Mill’s Harm (aka Liberty) Principle ‘The only purpose for which power can be rightfully exercised over any member of a civilized, against his will, is to prevent harm to others. His own good, either physical or moral, is not a sufficient warrant.’
What about self-regarding actions?
‘Harm’ ‘Harm’ means harm to our interests. The interests that count here are those that ought to be considered to be rights, those interests ‘which society ought to defend me in the possession of’. Which interests should be rights is decided by utility, ‘but it must be utility in the largest sense, grounded on the permanent interests of a man as a progressive being. These permanent, progressive interests include freedom, the pursuit of truth, and the development of individual character.
‘Pursuing our own good in our own way’
Negative freedom There are many causes for someone’s inability to do something: –Genetics –Episodic –Dispositional –Decision-based –Resource-based –Legality
Hayek Someone is free if there is no ‘control of the environment or circumstances of a person by another such that in order to avoid greater evil he is forced to act not according to a coherent plan of his own but to serve the ends of others.’
Coercion Freedom is not being coerced. Coercion involves someone else intentionally constraining my actions. Everyone who is not coerced is equally free.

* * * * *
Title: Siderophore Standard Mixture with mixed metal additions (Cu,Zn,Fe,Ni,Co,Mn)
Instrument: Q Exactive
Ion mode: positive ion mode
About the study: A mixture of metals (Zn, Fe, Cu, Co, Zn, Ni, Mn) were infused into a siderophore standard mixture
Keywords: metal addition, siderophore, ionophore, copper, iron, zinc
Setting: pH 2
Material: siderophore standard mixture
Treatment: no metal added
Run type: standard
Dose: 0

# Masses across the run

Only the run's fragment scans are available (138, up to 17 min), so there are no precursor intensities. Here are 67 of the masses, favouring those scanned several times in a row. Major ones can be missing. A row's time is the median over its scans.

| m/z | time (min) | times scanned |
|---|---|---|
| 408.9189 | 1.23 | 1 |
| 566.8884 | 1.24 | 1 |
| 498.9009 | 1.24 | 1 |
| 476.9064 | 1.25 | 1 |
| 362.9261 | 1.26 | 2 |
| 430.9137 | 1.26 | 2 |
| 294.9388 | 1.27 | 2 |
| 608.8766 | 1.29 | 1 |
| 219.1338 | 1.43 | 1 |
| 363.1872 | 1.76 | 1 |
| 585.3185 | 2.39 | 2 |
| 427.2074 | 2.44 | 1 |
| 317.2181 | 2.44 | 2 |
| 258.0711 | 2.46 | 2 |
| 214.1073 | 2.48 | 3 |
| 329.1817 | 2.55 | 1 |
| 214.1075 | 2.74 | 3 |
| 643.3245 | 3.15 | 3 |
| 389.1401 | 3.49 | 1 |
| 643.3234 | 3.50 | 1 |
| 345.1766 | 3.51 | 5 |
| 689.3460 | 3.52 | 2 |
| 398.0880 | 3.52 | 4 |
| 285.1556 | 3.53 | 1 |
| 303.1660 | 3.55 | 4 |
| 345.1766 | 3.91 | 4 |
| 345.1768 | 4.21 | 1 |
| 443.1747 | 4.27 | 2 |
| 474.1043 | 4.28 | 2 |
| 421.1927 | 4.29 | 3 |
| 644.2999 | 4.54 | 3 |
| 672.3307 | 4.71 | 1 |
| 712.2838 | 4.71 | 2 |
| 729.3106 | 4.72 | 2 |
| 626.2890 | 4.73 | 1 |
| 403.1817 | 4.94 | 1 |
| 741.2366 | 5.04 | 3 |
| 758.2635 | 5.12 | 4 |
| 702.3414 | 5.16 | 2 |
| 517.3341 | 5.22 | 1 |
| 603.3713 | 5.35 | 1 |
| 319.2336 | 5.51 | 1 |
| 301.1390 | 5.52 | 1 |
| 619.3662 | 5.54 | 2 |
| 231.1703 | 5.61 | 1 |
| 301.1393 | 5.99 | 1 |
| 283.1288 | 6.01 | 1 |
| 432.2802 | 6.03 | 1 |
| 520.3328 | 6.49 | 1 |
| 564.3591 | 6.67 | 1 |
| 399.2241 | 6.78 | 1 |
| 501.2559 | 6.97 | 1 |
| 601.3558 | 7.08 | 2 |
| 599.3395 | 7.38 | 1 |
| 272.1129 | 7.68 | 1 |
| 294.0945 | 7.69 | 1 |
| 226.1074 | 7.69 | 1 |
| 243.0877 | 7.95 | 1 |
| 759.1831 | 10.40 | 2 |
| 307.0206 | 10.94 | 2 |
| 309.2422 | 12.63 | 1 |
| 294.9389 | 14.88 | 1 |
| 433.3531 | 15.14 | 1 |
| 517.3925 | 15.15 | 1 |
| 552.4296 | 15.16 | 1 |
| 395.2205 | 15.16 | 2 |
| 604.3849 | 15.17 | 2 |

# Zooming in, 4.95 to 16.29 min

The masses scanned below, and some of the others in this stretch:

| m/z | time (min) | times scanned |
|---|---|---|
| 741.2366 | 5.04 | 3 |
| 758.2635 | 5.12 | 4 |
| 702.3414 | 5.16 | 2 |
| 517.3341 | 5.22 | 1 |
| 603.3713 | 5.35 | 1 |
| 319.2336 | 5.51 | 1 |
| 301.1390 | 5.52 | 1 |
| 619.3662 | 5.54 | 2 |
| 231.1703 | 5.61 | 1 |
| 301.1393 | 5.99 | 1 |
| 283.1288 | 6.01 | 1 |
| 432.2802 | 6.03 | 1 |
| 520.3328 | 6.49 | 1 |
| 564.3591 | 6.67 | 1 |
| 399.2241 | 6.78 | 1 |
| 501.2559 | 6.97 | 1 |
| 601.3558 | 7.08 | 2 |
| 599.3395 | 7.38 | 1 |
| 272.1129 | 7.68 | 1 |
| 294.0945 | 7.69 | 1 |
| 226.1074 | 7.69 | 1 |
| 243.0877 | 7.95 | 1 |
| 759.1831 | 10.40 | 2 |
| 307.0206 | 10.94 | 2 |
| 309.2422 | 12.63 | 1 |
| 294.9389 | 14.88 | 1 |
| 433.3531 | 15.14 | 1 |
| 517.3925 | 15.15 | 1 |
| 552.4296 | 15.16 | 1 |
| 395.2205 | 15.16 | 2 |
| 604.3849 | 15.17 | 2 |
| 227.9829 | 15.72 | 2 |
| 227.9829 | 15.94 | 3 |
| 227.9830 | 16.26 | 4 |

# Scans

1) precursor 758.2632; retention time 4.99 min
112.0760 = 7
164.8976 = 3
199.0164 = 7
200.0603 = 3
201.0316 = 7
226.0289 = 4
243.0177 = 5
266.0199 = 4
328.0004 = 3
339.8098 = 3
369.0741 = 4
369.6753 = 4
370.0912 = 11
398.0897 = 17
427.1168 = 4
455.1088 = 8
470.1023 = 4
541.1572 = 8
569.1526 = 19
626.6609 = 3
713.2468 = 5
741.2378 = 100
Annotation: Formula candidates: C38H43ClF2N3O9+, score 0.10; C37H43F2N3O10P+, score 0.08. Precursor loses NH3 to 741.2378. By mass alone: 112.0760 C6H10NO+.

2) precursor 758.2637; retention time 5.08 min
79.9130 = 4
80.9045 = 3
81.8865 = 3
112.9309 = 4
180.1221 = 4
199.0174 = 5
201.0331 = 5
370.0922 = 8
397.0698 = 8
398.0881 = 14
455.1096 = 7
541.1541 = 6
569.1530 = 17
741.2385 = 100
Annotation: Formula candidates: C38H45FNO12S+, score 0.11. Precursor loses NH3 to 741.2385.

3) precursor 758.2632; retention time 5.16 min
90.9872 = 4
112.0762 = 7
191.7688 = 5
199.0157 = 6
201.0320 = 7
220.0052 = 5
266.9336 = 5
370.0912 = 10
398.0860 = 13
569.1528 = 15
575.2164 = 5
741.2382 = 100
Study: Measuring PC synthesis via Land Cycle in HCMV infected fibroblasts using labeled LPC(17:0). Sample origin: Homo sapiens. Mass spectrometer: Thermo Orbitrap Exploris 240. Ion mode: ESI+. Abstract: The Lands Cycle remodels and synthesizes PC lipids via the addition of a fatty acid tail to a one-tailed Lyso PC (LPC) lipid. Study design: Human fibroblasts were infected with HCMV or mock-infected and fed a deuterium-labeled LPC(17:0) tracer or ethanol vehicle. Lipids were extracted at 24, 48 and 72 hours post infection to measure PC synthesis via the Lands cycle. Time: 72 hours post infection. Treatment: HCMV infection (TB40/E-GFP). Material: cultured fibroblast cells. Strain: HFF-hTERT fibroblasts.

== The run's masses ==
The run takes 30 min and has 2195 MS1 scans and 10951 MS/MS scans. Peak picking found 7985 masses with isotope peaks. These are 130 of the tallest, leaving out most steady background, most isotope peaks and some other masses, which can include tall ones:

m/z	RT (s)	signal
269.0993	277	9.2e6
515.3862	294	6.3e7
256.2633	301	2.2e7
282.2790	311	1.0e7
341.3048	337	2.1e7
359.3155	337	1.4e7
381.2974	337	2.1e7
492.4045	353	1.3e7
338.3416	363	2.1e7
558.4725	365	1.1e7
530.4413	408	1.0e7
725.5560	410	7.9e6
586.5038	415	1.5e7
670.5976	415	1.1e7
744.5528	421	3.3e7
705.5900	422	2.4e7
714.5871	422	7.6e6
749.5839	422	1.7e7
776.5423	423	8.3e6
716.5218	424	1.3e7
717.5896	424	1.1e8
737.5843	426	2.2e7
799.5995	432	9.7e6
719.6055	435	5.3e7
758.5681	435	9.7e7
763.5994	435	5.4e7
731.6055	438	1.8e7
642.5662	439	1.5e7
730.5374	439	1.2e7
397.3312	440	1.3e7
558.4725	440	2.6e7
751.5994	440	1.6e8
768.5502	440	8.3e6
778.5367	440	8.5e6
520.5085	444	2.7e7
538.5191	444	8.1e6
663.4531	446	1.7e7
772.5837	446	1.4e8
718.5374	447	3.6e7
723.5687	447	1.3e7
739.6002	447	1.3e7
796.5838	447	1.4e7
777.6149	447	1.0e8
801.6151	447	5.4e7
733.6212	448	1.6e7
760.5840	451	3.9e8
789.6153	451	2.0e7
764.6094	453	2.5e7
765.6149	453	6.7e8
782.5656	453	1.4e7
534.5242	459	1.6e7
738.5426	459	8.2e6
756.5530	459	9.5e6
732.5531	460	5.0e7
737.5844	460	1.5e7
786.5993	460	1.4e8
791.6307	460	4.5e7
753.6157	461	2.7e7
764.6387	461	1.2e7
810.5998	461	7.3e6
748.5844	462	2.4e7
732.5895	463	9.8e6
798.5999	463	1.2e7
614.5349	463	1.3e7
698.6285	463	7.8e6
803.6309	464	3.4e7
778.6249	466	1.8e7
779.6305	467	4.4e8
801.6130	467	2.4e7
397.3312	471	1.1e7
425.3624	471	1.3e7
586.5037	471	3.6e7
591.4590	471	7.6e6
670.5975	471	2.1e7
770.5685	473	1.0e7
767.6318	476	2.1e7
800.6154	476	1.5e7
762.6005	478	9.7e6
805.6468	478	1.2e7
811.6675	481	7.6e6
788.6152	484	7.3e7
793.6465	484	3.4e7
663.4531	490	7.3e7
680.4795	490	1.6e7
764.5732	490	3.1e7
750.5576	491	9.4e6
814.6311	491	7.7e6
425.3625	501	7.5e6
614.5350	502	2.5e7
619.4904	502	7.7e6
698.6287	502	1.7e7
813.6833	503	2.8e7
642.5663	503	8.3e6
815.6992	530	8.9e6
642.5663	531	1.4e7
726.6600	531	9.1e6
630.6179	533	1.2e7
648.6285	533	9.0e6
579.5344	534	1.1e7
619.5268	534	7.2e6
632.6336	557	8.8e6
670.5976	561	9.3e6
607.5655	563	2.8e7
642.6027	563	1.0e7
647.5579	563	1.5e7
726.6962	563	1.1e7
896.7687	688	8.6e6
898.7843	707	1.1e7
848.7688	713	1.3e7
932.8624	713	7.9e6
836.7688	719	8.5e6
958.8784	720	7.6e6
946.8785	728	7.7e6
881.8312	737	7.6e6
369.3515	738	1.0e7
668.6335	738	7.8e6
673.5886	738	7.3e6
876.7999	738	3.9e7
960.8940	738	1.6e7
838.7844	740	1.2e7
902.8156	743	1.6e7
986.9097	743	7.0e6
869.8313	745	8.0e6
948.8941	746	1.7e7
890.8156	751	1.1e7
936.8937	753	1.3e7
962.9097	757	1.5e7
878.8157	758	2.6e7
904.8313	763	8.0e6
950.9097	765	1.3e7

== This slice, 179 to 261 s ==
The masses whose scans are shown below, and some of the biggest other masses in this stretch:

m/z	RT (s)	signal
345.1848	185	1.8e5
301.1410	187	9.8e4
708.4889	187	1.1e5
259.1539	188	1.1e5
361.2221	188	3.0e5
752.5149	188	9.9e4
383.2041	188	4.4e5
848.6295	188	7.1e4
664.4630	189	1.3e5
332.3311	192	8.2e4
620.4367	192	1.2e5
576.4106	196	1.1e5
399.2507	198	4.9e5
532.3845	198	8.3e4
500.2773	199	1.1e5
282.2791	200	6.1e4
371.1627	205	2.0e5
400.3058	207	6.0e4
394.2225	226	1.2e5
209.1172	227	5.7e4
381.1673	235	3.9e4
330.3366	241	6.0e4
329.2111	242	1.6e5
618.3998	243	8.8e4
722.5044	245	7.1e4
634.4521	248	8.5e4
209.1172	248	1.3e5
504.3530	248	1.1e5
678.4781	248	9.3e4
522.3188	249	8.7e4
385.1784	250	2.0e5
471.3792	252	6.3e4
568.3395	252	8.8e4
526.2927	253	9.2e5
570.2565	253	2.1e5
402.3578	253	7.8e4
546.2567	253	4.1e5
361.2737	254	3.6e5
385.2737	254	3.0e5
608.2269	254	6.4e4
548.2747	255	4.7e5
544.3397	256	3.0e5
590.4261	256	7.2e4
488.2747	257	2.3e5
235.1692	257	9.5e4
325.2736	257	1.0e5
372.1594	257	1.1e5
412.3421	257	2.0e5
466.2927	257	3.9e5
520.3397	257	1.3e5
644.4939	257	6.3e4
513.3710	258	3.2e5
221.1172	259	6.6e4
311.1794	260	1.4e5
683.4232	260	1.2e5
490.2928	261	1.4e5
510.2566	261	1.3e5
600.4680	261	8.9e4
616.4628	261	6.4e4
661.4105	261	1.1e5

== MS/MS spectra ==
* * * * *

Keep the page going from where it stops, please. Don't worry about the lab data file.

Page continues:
Berlin We need freedom to develop our faculties to conceive and pursue our own ends. Freedom is absence of coercion, but the extent of our freedom depends on which opportunities are available to us, especially their importance.
Positive freedom Liberty must enable activity in order to be worthwhile; the final end is a better life.
Individual positive freedom If someone is unable to take advantage of opportunity, their freedom is worthless; therefore, the value of freedom itself requires that we help them. Taylor: people need developed faculties and sufficient resources Berlin: but we can’t dictate what counts as ‘rational’, or this is paternalism
Rousseau: Collective positive freedom Freedom is living under rules you have created yourself. So we need to decide social rules together. Breaking those rules is then, in fact, ‘unfree’.
Being free Berlin: Rousseau understands freedom only collectively - but this only works if people identify with society as strongly as Rousseau wants. We need freedom from collective decisions too. But how much of ‘pursuing our own good in our own way’ actually depends on others?